Schedule a Demo
Does My Company Subscribe?
WhatsApp announced a new feature that lets users share photos, videos and GIFs that disappear after 24 hours. Sound familiar?
The Facebook-owned company announced the revamp of its Status feature in a blog post on Monday. When WhatsApp first launched Status, the feature was relatively simple. Users were able to change their status to words or phrases like “available,” “busy” or “at the movies.”
Eight years later, the new update looks completely different from WhatsApp’s original text-only version. Instead, it looks very similar to Snapchat.
This isn’t the first time Facebook has replicated Snapchat’s features. Instagram, another Facebook-owned company, rolled out Instagram Stories in August 2016, which also lets users share photos and videos that disappear after 24 hours. And Facebook itself is currently testing a Snapchat Stories-like feature in Ireland.
“It’s clear that Snapchat has come up with something that is very popular, and it’s not surprising that others want to copy it,” said Debra Aho Williamson, principal analyst at eMarketer. “One of the best things about Snapchat is its ability to come up with innovative ways for its users to communicate. If it can continue to stay ahead of the curve, it will be less likely to feel the pressure from its larger rivals.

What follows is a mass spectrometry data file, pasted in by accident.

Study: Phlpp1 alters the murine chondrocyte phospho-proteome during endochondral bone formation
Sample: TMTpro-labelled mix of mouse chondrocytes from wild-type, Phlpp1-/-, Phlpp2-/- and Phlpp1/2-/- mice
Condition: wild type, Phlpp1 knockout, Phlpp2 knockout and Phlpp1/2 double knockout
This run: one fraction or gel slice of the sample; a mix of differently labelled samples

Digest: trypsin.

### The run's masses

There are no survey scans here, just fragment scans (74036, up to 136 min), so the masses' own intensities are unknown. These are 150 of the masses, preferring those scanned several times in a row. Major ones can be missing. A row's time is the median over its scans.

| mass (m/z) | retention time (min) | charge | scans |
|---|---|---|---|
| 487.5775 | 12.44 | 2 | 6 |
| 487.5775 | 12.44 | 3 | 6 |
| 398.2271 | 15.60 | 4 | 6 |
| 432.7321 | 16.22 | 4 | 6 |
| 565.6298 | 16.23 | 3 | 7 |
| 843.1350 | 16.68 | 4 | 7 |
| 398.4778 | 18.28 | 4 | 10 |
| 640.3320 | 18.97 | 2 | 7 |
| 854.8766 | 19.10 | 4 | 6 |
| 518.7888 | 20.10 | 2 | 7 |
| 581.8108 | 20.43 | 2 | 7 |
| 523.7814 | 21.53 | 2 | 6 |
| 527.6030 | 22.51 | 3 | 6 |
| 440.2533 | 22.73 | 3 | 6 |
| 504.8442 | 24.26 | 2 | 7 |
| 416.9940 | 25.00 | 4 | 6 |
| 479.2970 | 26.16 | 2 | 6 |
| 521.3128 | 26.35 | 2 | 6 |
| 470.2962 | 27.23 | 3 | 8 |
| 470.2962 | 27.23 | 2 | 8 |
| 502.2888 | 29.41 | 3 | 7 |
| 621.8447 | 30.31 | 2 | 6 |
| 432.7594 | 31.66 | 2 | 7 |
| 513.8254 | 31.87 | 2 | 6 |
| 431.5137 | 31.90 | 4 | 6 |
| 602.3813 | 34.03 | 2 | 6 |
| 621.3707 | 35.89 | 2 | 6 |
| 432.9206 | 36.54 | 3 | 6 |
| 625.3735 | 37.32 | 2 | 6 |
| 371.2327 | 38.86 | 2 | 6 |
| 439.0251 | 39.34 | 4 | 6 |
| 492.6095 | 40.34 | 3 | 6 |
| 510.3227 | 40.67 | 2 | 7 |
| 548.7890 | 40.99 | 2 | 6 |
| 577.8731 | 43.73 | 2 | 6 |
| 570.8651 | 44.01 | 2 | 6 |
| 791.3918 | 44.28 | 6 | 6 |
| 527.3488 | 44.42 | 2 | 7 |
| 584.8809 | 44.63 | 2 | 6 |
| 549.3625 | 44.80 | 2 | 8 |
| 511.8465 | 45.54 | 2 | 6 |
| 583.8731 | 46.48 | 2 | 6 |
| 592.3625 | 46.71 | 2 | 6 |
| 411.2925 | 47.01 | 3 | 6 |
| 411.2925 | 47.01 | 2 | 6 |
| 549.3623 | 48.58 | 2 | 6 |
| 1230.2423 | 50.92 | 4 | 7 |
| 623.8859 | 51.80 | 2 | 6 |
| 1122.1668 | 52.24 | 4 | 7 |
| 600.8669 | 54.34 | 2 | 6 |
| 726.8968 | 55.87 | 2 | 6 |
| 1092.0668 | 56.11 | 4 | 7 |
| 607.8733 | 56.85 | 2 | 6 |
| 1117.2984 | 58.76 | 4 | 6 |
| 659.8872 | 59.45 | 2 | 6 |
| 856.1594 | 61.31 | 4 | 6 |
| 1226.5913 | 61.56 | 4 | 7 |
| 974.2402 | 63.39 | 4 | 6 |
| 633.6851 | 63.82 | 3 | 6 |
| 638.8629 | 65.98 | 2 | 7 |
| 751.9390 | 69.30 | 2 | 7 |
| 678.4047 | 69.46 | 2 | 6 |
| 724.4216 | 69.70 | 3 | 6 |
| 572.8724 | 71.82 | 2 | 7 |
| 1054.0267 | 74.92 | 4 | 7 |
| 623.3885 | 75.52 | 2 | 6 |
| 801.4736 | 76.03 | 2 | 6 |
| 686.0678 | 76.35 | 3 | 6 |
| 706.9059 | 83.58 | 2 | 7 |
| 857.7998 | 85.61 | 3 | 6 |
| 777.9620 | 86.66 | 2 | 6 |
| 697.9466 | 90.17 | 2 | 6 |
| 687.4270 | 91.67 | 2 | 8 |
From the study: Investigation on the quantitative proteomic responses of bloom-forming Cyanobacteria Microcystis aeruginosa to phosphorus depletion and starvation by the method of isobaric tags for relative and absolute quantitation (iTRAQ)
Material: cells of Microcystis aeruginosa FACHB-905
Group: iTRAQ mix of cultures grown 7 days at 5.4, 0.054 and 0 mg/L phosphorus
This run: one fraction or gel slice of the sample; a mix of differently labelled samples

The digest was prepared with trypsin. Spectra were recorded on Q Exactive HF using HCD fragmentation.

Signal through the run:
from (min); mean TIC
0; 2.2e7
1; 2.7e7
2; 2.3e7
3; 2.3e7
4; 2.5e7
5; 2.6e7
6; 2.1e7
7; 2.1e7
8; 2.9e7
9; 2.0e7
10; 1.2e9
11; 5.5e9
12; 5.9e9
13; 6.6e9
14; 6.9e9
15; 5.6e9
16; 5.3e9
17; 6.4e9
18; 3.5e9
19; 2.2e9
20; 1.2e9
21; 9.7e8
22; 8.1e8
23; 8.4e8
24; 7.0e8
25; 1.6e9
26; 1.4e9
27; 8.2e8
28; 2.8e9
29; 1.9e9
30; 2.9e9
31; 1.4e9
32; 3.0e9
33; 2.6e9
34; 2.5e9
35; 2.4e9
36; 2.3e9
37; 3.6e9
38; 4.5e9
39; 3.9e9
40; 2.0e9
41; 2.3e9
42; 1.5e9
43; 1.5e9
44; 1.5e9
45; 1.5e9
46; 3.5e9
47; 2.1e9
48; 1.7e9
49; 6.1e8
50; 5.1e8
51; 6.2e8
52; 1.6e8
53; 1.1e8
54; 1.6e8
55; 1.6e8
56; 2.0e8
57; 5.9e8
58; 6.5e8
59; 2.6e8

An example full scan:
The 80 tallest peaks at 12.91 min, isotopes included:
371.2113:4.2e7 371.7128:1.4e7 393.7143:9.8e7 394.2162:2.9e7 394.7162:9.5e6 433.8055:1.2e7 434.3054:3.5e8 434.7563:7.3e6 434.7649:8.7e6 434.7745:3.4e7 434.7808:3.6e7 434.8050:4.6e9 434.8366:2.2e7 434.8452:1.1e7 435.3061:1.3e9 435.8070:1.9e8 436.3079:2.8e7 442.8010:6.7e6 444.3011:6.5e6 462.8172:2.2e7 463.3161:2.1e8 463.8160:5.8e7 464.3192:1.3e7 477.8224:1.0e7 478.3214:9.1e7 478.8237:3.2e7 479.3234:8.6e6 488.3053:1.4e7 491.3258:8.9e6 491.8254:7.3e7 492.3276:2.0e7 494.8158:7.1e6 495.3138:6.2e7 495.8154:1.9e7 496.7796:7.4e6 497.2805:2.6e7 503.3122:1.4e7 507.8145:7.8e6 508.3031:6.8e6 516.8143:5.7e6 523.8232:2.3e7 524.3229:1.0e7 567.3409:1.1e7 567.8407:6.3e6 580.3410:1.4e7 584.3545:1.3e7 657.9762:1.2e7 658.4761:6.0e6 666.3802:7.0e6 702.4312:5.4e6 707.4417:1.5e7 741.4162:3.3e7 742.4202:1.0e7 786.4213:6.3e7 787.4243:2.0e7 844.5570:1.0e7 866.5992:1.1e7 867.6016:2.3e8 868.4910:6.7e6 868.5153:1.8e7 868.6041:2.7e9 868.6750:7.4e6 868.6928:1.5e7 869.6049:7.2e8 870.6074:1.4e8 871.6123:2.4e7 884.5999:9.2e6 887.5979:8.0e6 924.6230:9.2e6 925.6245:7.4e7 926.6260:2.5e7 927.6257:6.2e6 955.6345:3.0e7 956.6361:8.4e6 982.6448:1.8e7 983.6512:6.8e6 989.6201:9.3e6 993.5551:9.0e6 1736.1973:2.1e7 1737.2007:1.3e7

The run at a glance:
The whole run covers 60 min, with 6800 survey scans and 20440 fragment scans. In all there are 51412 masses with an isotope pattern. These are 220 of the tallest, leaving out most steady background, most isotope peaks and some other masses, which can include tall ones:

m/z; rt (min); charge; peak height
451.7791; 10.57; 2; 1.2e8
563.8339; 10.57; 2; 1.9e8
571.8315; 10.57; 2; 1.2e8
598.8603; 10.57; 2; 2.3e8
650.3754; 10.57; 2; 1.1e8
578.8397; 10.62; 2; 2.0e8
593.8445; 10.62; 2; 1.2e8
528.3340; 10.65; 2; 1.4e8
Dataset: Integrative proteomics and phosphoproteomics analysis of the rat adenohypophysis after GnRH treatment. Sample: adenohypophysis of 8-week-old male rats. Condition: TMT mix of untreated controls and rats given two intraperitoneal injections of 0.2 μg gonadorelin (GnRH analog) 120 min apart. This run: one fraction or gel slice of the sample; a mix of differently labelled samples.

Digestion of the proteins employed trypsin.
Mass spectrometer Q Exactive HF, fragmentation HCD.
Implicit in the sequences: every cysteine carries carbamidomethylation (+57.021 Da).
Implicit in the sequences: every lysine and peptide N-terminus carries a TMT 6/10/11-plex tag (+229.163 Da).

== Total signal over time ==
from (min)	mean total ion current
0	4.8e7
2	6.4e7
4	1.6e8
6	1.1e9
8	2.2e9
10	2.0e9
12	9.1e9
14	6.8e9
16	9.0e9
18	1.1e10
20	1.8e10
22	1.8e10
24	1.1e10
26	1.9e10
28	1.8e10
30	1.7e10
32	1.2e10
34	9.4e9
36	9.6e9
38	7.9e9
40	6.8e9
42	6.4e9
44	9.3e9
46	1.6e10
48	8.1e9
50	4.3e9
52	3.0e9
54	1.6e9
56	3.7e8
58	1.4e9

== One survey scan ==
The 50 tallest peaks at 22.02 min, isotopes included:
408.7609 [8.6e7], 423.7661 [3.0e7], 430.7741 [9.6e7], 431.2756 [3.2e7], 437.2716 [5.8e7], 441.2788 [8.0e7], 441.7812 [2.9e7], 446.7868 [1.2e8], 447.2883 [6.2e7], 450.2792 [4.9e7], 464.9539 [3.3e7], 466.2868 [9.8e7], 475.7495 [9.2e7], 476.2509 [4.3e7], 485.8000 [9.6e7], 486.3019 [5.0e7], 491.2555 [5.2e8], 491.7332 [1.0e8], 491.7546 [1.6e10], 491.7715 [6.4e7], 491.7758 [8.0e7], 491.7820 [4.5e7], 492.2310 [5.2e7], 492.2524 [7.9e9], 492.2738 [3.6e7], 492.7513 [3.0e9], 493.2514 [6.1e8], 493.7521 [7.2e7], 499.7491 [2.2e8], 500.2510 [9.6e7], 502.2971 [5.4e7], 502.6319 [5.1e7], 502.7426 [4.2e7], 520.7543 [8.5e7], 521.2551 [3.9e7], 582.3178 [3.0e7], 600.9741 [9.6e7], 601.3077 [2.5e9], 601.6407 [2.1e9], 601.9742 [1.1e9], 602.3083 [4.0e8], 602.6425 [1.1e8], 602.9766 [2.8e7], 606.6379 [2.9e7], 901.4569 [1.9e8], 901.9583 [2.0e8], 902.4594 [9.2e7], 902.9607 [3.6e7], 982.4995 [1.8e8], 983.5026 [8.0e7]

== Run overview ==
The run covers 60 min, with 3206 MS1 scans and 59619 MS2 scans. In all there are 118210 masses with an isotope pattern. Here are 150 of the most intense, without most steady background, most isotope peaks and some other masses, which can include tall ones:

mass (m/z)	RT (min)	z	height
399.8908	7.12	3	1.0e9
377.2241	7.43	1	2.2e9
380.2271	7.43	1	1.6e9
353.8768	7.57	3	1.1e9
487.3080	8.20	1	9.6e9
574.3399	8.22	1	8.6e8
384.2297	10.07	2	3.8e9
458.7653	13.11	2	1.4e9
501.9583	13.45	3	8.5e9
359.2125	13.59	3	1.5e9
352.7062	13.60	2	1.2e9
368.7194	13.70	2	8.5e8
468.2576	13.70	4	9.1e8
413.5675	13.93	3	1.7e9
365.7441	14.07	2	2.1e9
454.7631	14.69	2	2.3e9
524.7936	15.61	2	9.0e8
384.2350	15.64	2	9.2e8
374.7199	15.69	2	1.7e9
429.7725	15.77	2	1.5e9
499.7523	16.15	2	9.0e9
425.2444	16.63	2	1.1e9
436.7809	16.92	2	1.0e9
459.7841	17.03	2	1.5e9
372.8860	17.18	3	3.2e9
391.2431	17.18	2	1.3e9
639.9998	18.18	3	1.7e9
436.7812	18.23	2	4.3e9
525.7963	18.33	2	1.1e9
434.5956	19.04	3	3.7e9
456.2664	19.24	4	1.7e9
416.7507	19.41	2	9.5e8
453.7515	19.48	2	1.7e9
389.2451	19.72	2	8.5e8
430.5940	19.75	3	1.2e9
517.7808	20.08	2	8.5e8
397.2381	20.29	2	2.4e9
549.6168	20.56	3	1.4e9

“WhatsApp has obviously noticed the success of Snapchat’s similar feature and is trying to capitalize on it,” she added.
WhatsApp’s US user base is roughly half that of Snapchat’s, according to eMarketer’s latest forecast. This year, 20.5 million people in the country will use WhatsApp, and by the end of 2021, the user base will reach 25.6 million.
By contrast, Snapchat will reach 70.4 million US users in 2017, and 89.2 million by 2021.
Not a PRO subscriber? Find out how to become one.
Join eMarketer for a free webinar:
Thursday, January 18, 1pm ET
Space is limited.
made possible by
You've never experienced research like this.
Nearly all Fortune 500 companies rely on us.
Inquire about corporate subscriptions today.